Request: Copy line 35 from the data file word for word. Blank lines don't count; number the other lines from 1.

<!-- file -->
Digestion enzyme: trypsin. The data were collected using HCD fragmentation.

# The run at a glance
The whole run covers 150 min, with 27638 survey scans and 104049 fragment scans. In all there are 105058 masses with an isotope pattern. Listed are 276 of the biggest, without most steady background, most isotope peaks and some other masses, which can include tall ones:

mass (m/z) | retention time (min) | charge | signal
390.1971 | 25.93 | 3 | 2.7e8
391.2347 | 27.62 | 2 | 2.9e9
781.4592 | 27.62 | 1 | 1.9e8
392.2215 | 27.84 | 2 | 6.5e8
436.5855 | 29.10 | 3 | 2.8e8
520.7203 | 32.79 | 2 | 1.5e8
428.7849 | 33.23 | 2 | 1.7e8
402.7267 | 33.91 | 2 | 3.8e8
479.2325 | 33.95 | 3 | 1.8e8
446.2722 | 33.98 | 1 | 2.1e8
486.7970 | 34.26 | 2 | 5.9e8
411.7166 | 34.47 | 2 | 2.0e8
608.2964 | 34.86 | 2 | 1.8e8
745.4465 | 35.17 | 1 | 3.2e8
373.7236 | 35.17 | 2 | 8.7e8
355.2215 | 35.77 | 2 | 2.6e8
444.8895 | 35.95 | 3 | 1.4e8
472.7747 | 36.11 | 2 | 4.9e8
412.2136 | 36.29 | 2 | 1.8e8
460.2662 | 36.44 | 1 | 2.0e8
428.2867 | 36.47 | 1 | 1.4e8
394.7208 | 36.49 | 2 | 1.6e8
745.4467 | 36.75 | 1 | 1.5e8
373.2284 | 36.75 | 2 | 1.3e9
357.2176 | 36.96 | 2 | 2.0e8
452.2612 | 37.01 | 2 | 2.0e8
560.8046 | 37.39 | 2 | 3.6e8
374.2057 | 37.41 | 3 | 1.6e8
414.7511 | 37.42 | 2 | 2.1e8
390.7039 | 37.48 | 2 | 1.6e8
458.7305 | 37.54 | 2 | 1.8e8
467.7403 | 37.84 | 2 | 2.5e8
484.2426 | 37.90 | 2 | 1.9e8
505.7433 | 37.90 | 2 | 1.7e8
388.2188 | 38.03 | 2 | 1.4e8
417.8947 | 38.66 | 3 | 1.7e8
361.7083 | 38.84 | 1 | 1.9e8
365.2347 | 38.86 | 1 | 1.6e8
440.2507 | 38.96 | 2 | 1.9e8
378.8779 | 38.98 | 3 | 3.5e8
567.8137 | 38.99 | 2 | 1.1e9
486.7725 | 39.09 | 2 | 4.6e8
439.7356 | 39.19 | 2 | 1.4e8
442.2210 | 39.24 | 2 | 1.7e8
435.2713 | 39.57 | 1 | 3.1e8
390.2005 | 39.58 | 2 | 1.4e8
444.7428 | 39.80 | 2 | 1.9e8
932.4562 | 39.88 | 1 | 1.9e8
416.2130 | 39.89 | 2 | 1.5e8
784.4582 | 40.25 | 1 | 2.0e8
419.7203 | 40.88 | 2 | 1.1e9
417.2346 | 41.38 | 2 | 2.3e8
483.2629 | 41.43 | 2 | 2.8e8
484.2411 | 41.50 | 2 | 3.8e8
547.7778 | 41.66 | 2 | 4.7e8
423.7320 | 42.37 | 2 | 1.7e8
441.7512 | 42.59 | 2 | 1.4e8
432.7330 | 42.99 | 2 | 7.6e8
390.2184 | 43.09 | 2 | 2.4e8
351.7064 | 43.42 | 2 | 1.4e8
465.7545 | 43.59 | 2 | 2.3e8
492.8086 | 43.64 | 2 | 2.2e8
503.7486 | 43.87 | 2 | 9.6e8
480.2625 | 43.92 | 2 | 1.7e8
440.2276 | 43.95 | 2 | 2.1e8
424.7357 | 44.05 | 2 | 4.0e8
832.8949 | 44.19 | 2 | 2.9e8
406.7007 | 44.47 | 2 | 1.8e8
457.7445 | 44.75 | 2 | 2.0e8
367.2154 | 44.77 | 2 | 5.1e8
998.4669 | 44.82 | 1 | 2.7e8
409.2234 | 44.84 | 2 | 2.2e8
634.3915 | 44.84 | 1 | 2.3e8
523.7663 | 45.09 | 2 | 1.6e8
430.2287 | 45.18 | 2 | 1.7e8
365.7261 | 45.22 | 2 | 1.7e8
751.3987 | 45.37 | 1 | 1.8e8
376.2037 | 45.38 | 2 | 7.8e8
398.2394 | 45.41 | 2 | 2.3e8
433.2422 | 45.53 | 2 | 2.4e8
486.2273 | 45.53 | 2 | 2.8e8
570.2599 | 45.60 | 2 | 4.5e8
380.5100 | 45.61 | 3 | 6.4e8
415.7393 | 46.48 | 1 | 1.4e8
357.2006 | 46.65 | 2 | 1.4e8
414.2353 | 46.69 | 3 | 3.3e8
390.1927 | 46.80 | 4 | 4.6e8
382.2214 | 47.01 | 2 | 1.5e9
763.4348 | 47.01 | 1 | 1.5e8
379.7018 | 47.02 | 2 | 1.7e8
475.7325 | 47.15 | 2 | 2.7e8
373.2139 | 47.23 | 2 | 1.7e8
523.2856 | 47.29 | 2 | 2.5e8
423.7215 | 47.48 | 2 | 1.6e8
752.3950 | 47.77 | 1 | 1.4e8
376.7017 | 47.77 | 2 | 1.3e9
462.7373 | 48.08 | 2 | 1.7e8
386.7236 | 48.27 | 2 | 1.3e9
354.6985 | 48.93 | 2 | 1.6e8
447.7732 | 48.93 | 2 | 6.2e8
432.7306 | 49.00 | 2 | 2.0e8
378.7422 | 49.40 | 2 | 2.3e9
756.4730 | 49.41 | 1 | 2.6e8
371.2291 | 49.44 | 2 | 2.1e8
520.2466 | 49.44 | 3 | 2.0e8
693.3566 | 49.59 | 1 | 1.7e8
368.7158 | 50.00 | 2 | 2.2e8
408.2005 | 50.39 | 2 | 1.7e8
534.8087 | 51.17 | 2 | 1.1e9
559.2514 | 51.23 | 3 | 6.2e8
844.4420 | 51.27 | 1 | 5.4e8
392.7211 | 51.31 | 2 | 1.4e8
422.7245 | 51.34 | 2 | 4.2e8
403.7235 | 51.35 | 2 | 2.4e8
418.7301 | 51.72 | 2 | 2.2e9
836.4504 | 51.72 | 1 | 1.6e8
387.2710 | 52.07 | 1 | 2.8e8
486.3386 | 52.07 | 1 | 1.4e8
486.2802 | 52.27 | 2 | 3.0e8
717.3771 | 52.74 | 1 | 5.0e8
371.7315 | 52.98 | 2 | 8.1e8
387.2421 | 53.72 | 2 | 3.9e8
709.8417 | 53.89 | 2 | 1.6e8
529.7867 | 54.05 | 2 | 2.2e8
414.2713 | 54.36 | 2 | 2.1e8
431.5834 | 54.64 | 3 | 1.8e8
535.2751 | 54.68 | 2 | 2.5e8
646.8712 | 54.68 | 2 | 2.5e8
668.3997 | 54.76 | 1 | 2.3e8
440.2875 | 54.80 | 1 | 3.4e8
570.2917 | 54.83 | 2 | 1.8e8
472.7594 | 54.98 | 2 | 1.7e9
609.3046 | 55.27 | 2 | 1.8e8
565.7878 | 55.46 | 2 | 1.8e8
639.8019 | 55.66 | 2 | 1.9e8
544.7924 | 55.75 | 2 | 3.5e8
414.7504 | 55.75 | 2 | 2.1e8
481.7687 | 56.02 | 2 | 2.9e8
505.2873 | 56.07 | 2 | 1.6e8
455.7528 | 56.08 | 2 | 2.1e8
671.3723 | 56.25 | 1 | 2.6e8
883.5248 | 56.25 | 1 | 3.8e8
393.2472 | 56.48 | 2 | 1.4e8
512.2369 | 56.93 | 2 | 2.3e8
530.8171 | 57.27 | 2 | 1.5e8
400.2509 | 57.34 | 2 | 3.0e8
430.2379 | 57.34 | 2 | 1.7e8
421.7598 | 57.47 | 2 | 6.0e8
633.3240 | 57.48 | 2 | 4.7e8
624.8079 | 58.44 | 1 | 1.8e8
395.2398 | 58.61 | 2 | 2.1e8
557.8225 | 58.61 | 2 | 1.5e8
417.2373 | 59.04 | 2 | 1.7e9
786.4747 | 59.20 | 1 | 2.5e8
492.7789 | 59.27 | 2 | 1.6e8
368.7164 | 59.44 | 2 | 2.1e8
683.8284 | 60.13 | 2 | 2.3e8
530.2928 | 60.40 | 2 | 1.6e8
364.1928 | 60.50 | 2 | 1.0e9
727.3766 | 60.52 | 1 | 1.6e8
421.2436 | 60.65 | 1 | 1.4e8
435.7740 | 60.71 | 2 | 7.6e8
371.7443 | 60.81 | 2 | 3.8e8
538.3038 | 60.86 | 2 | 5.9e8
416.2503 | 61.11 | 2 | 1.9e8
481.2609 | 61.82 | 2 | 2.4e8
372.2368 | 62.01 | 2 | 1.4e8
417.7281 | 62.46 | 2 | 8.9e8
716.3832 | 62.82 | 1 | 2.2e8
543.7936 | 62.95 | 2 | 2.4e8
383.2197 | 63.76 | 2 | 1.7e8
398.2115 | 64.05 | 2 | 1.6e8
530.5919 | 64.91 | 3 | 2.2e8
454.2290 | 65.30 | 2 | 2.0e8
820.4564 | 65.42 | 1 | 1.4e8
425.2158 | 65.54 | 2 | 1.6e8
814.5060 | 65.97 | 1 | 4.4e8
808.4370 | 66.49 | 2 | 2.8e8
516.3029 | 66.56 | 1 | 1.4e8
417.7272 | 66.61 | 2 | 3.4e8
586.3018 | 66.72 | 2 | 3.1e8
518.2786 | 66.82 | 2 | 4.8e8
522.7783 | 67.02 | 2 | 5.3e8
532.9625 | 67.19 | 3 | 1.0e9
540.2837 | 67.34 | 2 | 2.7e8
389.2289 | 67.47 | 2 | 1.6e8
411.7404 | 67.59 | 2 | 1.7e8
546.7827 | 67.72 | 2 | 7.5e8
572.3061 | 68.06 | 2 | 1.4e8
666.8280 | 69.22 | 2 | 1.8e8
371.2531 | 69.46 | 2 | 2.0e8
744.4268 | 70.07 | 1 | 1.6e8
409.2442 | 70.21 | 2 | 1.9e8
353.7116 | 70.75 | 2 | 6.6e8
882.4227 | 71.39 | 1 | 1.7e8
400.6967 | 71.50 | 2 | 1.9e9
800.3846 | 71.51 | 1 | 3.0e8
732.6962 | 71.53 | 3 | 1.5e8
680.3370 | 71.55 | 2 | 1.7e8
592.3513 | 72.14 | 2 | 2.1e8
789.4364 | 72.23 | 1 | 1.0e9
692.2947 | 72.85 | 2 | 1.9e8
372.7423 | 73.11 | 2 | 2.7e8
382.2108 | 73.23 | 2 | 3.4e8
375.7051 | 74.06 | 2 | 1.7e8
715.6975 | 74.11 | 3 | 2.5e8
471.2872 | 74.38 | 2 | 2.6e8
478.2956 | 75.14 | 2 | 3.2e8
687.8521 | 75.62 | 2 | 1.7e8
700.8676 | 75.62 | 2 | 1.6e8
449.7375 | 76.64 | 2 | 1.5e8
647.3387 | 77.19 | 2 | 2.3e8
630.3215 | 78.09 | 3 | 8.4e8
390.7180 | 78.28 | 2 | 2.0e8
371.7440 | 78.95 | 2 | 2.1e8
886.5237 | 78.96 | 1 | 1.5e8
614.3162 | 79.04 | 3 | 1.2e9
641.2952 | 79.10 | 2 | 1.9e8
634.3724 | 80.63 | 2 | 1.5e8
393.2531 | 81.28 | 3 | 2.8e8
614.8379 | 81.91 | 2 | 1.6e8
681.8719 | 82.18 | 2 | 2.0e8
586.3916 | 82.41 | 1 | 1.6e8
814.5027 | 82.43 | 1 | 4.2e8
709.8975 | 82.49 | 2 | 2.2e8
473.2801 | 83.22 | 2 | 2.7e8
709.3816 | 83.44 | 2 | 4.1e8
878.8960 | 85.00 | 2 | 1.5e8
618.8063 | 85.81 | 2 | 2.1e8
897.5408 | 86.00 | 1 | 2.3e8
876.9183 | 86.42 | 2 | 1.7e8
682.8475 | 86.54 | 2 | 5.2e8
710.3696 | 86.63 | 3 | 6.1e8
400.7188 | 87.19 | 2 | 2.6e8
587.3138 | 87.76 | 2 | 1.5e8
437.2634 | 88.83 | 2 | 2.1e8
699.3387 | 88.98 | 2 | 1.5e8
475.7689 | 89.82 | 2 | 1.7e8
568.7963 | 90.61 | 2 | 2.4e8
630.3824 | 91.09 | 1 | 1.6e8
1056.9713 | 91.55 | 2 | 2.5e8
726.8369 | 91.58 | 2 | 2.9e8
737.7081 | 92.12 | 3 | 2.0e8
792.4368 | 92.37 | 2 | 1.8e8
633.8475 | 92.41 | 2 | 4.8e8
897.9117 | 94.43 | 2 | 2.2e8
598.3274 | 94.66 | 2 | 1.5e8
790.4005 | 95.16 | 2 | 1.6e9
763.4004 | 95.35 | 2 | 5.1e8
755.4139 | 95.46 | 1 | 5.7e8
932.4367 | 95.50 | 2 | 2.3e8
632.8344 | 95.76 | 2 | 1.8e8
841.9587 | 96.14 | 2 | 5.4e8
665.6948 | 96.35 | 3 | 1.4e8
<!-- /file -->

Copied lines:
458.7305 | 37.54 | 2 | 1.8e8